If you’re just beginning your journey with a transgender or nonbinary person you might not even know where to begin to support them. Or you might wonder how you can more actively show your support. This list of eight things is super simple and will get you started in your work of solidarity. But remember, this list is just the beginning. Also remember that every trans person is different and we all have different needs and desires so if someone in your life has told you NOT to do one of these things, then follow their lead!
1: Get my name and pronoun right.
This seems like such a simple one, but it makes a huge deal to me (and it’s amazing how many people got it wrong). When someone tells you what name and pronoun they are going by, remember it. Get it right. Make a commitment to respect the other person by honoring their name. Even if you don’t think they “look like” whatever name or gender they tell you, even if you think it isn’t “grammatically correct”, this isn’t about you, it’s about them. Practice if you have to, pull out a photo of them and practice saying their new name and pronoun until it feels natural.
2: Correct other people who get my name or pronouns wrong.
Early in transition I got exhausted having to advocate for myself all of the time; not only about names and pronouns, but also about everything else. So it was great when a friend would step up and say, “Hey, you got his pronoun wrong.” I had friends who would pull aside professors after class, who would correct other students. This was such an encouragement to me and made me feel loved and supported. It’s such an easy thing to do. (A caveat to this is to make sure you have your friend’s permission to do so. There might be times when they don’t want you to do that, where it’s not safe for you to do that, or where they can handle it just fine on their own. So make sure you have a conversation beforehand.)
3: When someone makes a transphobic joke, don’t laugh.
And then tell them to knock it off.
4: Listen to trans people tell their stories.
It’s that simple. Stop talking and start listening.
5: If your church has a men’s Bible study, make sure to invite masculine identified trans people. If your church has a women’s group, invite female identified trans people.
And don’t just invite them, but make them welcome. This is such a vital thing in churches where there are still gendered spaces. Trans people need to know that they can walk into the space in which they feel most comfortable and be welcome. But also take it another step and ask your church if these gendered spaces are necessary and what your church can do to start moving beyond this binary.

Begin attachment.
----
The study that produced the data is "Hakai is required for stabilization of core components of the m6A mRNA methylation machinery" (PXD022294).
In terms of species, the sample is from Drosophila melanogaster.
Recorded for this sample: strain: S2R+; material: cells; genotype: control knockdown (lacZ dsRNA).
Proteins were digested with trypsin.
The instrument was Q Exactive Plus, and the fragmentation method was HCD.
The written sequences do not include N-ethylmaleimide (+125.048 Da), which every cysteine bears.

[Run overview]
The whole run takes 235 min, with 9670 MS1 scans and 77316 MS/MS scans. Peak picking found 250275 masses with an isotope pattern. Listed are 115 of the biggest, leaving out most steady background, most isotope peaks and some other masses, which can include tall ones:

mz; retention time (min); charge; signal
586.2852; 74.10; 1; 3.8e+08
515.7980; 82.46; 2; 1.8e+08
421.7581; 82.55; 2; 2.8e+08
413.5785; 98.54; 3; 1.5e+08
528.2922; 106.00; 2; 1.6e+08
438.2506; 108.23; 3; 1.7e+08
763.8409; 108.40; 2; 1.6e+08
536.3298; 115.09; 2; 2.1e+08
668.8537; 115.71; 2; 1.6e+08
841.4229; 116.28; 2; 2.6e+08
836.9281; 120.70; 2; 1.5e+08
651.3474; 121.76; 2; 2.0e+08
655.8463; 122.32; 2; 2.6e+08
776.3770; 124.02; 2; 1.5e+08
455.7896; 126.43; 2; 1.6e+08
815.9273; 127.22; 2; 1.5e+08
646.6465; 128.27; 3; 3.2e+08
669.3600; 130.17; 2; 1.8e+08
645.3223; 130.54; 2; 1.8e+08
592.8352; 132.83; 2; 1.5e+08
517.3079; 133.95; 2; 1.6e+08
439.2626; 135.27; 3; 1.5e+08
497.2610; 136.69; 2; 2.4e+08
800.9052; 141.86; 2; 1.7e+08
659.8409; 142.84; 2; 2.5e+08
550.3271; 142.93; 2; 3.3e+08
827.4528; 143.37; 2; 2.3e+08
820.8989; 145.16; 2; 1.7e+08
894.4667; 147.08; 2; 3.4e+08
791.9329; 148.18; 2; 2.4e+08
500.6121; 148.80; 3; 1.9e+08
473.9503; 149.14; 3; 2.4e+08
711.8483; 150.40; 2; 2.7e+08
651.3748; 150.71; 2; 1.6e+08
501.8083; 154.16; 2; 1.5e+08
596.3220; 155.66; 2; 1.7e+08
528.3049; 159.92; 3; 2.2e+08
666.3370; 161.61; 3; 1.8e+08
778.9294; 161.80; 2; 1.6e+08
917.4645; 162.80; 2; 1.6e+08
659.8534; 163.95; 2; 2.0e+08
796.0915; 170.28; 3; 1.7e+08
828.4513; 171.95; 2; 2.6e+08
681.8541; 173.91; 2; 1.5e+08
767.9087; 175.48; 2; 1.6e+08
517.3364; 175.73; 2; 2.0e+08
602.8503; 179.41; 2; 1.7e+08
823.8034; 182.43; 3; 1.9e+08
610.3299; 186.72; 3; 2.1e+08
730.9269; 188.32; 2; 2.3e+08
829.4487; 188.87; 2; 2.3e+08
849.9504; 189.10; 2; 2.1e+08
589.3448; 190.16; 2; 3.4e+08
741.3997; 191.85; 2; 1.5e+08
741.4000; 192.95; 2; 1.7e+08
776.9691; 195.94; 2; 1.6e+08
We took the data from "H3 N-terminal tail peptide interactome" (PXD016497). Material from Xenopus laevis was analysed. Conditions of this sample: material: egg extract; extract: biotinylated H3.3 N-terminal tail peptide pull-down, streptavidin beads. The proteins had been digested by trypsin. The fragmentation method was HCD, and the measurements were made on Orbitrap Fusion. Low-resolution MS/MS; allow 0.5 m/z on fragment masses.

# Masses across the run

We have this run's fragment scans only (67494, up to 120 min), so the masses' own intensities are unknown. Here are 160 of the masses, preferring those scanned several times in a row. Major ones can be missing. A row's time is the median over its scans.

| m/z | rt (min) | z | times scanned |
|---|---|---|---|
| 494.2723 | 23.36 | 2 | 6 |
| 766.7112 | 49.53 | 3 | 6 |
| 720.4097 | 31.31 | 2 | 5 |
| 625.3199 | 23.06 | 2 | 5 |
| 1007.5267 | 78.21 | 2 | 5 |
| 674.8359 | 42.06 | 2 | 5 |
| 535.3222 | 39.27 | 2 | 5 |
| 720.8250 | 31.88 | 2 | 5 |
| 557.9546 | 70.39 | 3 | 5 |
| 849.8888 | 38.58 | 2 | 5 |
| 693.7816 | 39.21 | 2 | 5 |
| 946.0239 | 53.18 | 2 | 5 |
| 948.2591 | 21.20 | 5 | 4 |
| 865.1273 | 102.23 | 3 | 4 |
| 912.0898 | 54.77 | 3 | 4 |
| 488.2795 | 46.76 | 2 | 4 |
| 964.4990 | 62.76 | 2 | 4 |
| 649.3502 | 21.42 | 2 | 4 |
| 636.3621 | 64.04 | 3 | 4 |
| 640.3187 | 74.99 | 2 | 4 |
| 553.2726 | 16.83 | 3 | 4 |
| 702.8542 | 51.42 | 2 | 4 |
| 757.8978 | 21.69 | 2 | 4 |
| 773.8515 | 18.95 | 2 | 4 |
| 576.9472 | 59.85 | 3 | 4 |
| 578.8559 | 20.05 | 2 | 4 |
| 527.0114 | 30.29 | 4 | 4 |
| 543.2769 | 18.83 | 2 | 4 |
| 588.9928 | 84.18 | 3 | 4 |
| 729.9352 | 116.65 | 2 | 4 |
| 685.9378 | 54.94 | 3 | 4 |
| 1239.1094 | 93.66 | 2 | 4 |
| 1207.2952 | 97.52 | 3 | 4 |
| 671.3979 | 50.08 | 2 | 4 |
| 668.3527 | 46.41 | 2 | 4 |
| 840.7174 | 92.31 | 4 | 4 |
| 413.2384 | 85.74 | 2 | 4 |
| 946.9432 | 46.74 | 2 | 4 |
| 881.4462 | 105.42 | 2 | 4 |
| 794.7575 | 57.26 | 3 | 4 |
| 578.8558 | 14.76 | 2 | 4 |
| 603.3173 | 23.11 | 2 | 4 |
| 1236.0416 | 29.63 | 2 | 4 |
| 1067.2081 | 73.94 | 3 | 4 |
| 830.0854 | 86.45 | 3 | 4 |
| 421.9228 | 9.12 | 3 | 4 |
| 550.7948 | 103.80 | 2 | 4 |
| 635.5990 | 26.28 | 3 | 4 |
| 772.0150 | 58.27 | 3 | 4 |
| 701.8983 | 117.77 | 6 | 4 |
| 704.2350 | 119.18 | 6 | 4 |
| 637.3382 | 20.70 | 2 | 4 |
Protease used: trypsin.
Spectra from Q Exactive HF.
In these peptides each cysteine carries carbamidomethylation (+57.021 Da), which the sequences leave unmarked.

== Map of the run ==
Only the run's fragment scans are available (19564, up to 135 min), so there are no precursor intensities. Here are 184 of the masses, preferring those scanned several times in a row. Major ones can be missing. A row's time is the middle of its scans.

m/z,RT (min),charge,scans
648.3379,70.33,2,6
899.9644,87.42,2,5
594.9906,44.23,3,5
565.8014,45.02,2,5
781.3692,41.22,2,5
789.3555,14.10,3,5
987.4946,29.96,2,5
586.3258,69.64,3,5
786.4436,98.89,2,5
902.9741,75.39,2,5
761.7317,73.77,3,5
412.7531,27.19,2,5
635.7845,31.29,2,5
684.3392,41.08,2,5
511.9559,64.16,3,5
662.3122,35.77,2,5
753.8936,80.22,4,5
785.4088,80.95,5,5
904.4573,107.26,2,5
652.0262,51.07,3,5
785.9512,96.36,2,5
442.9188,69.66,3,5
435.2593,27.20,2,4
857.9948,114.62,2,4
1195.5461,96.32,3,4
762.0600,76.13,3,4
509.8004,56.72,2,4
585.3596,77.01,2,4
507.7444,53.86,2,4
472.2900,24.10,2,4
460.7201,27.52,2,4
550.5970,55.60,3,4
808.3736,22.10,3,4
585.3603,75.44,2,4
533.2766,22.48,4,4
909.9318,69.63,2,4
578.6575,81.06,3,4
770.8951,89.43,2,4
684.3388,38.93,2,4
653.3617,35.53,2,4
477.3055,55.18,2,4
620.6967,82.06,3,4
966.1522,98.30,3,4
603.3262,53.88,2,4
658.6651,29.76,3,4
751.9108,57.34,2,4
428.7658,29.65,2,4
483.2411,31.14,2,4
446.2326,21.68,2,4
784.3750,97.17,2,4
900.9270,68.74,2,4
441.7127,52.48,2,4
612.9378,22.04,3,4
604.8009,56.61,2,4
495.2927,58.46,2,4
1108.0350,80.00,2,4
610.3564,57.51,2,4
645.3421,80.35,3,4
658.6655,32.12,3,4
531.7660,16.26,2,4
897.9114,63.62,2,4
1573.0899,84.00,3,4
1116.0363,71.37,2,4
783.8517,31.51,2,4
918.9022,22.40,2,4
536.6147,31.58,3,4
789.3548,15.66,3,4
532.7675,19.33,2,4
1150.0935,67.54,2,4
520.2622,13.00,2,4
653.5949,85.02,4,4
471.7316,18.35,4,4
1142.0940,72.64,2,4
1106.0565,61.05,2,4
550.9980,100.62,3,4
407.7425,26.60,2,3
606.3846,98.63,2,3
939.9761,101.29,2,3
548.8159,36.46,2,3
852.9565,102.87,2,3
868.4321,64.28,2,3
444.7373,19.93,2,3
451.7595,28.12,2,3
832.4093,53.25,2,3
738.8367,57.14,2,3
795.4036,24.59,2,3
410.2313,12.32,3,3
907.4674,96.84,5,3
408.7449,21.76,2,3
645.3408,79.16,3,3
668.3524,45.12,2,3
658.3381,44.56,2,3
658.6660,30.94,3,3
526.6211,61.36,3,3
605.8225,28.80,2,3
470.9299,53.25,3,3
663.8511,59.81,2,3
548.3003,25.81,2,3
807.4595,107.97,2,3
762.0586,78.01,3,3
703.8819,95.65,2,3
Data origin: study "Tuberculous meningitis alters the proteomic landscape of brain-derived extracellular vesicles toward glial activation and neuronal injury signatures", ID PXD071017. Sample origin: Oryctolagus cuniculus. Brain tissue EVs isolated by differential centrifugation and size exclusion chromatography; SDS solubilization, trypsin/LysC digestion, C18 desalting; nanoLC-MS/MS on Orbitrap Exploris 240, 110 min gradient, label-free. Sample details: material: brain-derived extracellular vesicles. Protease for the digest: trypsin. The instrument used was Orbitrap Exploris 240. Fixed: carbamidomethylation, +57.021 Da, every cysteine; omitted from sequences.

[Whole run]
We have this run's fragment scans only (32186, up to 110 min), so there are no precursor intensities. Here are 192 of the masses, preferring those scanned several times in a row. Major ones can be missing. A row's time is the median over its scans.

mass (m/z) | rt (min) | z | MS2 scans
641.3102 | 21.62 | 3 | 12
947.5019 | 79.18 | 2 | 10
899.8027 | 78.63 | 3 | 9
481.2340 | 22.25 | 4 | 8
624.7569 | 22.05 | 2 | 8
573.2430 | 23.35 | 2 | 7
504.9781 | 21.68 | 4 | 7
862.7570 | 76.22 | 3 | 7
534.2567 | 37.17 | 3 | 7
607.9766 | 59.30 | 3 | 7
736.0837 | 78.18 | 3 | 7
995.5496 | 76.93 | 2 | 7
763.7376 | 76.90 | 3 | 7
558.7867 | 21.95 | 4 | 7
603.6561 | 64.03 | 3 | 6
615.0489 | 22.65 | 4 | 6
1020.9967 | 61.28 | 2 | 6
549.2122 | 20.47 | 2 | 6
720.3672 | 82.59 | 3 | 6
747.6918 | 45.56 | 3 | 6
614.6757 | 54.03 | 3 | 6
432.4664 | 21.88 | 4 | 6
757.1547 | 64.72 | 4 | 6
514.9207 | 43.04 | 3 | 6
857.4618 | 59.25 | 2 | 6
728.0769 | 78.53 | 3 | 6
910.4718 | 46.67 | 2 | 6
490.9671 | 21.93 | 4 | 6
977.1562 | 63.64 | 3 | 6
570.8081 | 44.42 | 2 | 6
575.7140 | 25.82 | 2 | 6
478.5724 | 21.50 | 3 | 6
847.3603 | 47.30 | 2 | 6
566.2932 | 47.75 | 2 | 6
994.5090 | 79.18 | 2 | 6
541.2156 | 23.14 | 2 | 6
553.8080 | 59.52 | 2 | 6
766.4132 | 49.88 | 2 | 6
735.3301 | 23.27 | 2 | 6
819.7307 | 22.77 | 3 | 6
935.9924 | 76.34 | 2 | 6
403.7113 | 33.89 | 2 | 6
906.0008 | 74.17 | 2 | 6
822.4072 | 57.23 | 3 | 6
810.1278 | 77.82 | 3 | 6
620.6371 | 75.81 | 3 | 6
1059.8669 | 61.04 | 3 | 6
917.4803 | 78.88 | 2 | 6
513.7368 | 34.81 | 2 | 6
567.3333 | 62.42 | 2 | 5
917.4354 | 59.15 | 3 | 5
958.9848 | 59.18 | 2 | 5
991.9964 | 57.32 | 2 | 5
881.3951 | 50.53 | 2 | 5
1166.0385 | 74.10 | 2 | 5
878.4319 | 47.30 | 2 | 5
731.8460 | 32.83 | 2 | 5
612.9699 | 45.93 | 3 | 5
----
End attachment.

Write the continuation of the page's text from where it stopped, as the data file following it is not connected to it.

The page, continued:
6: Escort someone to the bathroom if they want you to.
This seems silly (and maybe others will disagree with me) but when I was visibly genderqueer it helped for me to have a cisgender friend go to the bathroom with me. It helped to make sure that they had my back if there was trouble and it sent a clear message to the other people in the restroom that I belonged. This helped to ease my anxiety about public restrooms. So if someone asks you to accompany them to the restroom, just do it.
7: Make a commitment to becoming educated about trans issues.
Read blogs, zines and books penned by trans people. Find out what protections there are (or aren’t) for trans people in your state or city.
8: This is the most important one of all: Learn to see trans people as whole people, not just trans people.
I am so much more than my gender identity. I am a poet, a writer, a brother, a baseball fan, a reader, etc. I don’t want to be reduced to just “your trans friend”. I want to be able to live and speak out of the fullness of my life and identity. This is why I get so cranky about continually having to do gender 101 for people. Other people have done that work, it’s out there if you would just do a little digging for it. And when you can educate yourself, then trans people have the chance to talk about something else for a change. When I no longer have to do gender 101, then I can move the conversation to be about deeper theological issues, or about other justice issues. But you have to do your part and get the education.
If you’re trans, share with us on Instagram, Twitter, or FB and let us know what great things the cisgender people are doing in your lives, and what they can do to be even better!